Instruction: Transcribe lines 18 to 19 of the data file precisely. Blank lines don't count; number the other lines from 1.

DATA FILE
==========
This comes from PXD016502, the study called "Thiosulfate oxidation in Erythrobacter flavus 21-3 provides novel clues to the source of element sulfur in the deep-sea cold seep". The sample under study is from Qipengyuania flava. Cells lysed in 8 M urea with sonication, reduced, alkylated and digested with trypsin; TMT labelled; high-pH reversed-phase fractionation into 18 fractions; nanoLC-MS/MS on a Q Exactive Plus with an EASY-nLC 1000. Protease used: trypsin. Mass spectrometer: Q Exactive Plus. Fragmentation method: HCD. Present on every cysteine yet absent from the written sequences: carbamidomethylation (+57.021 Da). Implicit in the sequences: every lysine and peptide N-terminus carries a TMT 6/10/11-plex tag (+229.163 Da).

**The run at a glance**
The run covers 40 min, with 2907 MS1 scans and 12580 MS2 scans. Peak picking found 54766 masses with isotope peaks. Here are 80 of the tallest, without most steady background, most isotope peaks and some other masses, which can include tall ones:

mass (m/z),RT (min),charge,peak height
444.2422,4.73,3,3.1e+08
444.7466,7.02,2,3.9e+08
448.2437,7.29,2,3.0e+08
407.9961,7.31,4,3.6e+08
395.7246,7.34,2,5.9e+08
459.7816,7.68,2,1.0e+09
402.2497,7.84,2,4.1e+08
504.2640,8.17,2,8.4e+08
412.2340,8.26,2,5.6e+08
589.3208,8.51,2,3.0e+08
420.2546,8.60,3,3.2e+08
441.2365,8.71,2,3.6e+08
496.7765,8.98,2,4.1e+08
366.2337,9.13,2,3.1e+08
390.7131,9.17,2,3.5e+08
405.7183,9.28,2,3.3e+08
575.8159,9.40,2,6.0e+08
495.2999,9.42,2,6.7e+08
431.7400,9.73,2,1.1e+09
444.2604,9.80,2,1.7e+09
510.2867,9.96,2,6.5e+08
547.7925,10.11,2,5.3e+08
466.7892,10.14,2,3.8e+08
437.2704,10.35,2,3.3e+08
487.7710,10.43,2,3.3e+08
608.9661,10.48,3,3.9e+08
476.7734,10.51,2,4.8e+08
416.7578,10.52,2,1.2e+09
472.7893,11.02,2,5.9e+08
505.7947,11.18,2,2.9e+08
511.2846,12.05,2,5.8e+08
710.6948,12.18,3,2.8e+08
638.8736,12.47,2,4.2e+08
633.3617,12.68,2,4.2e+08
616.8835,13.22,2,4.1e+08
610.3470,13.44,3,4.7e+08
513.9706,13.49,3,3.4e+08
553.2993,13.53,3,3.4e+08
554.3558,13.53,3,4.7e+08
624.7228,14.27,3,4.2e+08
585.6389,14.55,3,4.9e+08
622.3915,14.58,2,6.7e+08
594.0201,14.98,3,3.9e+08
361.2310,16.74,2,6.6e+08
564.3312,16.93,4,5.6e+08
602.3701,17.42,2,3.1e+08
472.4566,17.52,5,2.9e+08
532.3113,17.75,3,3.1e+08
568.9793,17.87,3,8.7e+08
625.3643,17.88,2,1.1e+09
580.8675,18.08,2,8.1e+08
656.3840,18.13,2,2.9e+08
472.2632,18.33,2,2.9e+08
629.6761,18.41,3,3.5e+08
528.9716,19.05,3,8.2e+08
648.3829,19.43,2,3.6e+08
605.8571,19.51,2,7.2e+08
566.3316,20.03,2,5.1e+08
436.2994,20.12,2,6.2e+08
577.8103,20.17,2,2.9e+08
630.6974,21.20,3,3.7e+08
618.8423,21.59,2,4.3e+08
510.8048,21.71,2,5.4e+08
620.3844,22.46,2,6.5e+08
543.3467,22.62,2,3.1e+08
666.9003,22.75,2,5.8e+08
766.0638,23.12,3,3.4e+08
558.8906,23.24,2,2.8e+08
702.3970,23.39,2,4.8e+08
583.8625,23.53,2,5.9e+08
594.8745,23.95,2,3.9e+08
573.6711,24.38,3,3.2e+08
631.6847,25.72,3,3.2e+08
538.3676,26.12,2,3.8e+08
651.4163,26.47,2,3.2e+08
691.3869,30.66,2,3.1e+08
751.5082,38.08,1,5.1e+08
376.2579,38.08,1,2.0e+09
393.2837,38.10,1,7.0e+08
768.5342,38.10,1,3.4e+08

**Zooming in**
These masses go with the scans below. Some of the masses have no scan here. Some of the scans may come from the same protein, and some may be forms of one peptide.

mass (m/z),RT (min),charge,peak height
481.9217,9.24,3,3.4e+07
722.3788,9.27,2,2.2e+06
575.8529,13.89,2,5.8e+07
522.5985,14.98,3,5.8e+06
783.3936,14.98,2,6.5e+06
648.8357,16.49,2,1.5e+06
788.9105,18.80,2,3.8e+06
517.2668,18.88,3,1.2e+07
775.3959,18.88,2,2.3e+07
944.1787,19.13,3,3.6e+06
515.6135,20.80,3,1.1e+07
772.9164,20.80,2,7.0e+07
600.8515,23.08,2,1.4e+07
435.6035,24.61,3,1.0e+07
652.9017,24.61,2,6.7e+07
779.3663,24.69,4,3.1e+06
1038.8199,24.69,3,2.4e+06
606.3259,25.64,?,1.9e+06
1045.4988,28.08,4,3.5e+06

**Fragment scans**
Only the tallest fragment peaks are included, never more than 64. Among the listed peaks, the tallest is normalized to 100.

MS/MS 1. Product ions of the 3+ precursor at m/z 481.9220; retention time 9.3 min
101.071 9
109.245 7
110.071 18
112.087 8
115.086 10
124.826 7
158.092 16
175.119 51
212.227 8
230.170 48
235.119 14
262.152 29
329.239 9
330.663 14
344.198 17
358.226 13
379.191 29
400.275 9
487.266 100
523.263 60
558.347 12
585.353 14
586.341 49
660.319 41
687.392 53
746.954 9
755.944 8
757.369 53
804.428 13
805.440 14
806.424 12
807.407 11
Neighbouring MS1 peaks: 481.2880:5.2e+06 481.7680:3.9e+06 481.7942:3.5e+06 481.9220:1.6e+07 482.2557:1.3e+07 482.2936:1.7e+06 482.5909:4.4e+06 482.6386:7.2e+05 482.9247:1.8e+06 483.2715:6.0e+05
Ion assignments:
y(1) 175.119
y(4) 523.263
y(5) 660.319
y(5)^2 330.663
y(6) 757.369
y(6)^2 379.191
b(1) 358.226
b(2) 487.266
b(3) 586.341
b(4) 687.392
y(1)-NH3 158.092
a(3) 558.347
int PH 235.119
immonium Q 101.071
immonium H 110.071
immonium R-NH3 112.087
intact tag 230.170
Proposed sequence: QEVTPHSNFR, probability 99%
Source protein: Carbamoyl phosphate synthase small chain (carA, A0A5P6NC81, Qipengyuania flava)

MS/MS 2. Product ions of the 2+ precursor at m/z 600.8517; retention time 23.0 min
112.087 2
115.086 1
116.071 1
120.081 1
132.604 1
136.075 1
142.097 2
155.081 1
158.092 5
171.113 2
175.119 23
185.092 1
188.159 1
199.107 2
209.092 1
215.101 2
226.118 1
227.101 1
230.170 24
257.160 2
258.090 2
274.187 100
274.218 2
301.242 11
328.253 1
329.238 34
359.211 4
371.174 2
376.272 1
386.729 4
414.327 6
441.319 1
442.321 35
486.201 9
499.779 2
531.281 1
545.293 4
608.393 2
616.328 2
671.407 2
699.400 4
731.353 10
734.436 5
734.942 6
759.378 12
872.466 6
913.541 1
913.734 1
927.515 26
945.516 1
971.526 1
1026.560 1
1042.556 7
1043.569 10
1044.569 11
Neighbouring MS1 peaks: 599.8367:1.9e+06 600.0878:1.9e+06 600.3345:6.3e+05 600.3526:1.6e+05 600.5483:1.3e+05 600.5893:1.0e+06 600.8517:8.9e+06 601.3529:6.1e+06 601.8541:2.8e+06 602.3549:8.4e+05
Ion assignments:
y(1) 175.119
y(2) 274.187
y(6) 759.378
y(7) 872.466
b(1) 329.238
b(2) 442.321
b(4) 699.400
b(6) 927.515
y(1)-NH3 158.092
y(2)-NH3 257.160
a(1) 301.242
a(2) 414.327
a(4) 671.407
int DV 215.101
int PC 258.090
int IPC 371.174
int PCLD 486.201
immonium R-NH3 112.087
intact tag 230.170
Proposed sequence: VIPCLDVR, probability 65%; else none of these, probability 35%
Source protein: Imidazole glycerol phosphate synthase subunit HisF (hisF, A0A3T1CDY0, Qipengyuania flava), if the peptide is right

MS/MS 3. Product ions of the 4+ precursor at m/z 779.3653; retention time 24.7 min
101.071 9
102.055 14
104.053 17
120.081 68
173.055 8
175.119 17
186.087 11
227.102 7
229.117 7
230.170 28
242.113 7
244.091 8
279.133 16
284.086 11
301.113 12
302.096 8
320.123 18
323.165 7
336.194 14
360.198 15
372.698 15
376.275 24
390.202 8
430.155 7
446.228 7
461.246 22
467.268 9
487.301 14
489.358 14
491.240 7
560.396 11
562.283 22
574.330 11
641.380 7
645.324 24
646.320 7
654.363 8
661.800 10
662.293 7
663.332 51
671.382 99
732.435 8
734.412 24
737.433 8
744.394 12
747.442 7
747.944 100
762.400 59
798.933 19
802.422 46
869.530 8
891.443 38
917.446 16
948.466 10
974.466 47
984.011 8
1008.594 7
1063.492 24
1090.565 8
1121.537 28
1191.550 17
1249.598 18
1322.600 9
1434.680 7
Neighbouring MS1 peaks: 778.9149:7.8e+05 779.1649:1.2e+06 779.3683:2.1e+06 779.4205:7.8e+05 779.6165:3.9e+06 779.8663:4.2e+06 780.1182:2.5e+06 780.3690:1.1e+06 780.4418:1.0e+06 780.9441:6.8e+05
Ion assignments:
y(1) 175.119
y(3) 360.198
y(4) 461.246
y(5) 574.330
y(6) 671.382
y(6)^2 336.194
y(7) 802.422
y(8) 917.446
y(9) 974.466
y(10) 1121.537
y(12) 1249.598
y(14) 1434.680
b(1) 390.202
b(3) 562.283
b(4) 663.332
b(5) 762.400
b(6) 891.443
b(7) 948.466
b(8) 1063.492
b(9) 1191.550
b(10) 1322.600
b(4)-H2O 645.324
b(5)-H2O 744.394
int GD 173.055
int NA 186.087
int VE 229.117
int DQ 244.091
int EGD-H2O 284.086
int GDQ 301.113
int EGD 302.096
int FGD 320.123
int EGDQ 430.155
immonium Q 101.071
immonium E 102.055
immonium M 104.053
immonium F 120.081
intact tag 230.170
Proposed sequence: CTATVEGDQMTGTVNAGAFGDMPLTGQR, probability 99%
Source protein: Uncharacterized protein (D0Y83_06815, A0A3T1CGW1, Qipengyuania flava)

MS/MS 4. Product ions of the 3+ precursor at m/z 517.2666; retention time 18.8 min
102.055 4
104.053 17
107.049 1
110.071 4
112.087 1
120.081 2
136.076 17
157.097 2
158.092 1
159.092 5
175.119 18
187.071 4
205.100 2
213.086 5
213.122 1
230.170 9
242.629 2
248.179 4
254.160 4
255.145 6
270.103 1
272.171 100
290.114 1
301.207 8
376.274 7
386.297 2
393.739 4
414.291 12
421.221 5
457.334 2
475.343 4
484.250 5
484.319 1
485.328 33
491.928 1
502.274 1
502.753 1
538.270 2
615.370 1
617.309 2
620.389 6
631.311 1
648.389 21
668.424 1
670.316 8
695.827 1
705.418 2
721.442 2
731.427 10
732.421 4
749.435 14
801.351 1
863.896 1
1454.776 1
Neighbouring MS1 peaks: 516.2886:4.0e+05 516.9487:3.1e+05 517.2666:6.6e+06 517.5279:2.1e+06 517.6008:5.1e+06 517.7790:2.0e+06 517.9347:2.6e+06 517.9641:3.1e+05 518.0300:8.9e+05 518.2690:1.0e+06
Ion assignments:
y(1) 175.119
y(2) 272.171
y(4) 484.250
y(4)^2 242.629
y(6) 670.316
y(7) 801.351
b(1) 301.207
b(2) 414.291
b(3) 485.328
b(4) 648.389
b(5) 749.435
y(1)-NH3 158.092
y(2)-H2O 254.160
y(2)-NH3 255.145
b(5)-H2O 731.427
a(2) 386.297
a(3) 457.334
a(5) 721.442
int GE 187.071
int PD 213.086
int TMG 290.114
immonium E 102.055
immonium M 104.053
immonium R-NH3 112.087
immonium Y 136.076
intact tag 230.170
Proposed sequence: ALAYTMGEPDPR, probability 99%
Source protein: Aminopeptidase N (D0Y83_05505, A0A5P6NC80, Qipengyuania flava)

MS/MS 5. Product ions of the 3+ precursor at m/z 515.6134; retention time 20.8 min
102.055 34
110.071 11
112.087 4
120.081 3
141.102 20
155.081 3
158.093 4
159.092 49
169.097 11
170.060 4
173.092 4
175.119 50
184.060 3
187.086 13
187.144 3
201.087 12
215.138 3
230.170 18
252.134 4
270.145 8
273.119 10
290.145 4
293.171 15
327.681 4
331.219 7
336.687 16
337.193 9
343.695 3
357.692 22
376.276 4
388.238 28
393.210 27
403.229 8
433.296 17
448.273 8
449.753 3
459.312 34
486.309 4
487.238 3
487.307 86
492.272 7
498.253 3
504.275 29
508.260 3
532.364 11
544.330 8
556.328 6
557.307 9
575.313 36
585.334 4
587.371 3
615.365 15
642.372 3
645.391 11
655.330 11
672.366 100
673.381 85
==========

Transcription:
366.2337,9.13,2,3.1e+08
390.7131,9.17,2,3.5e+08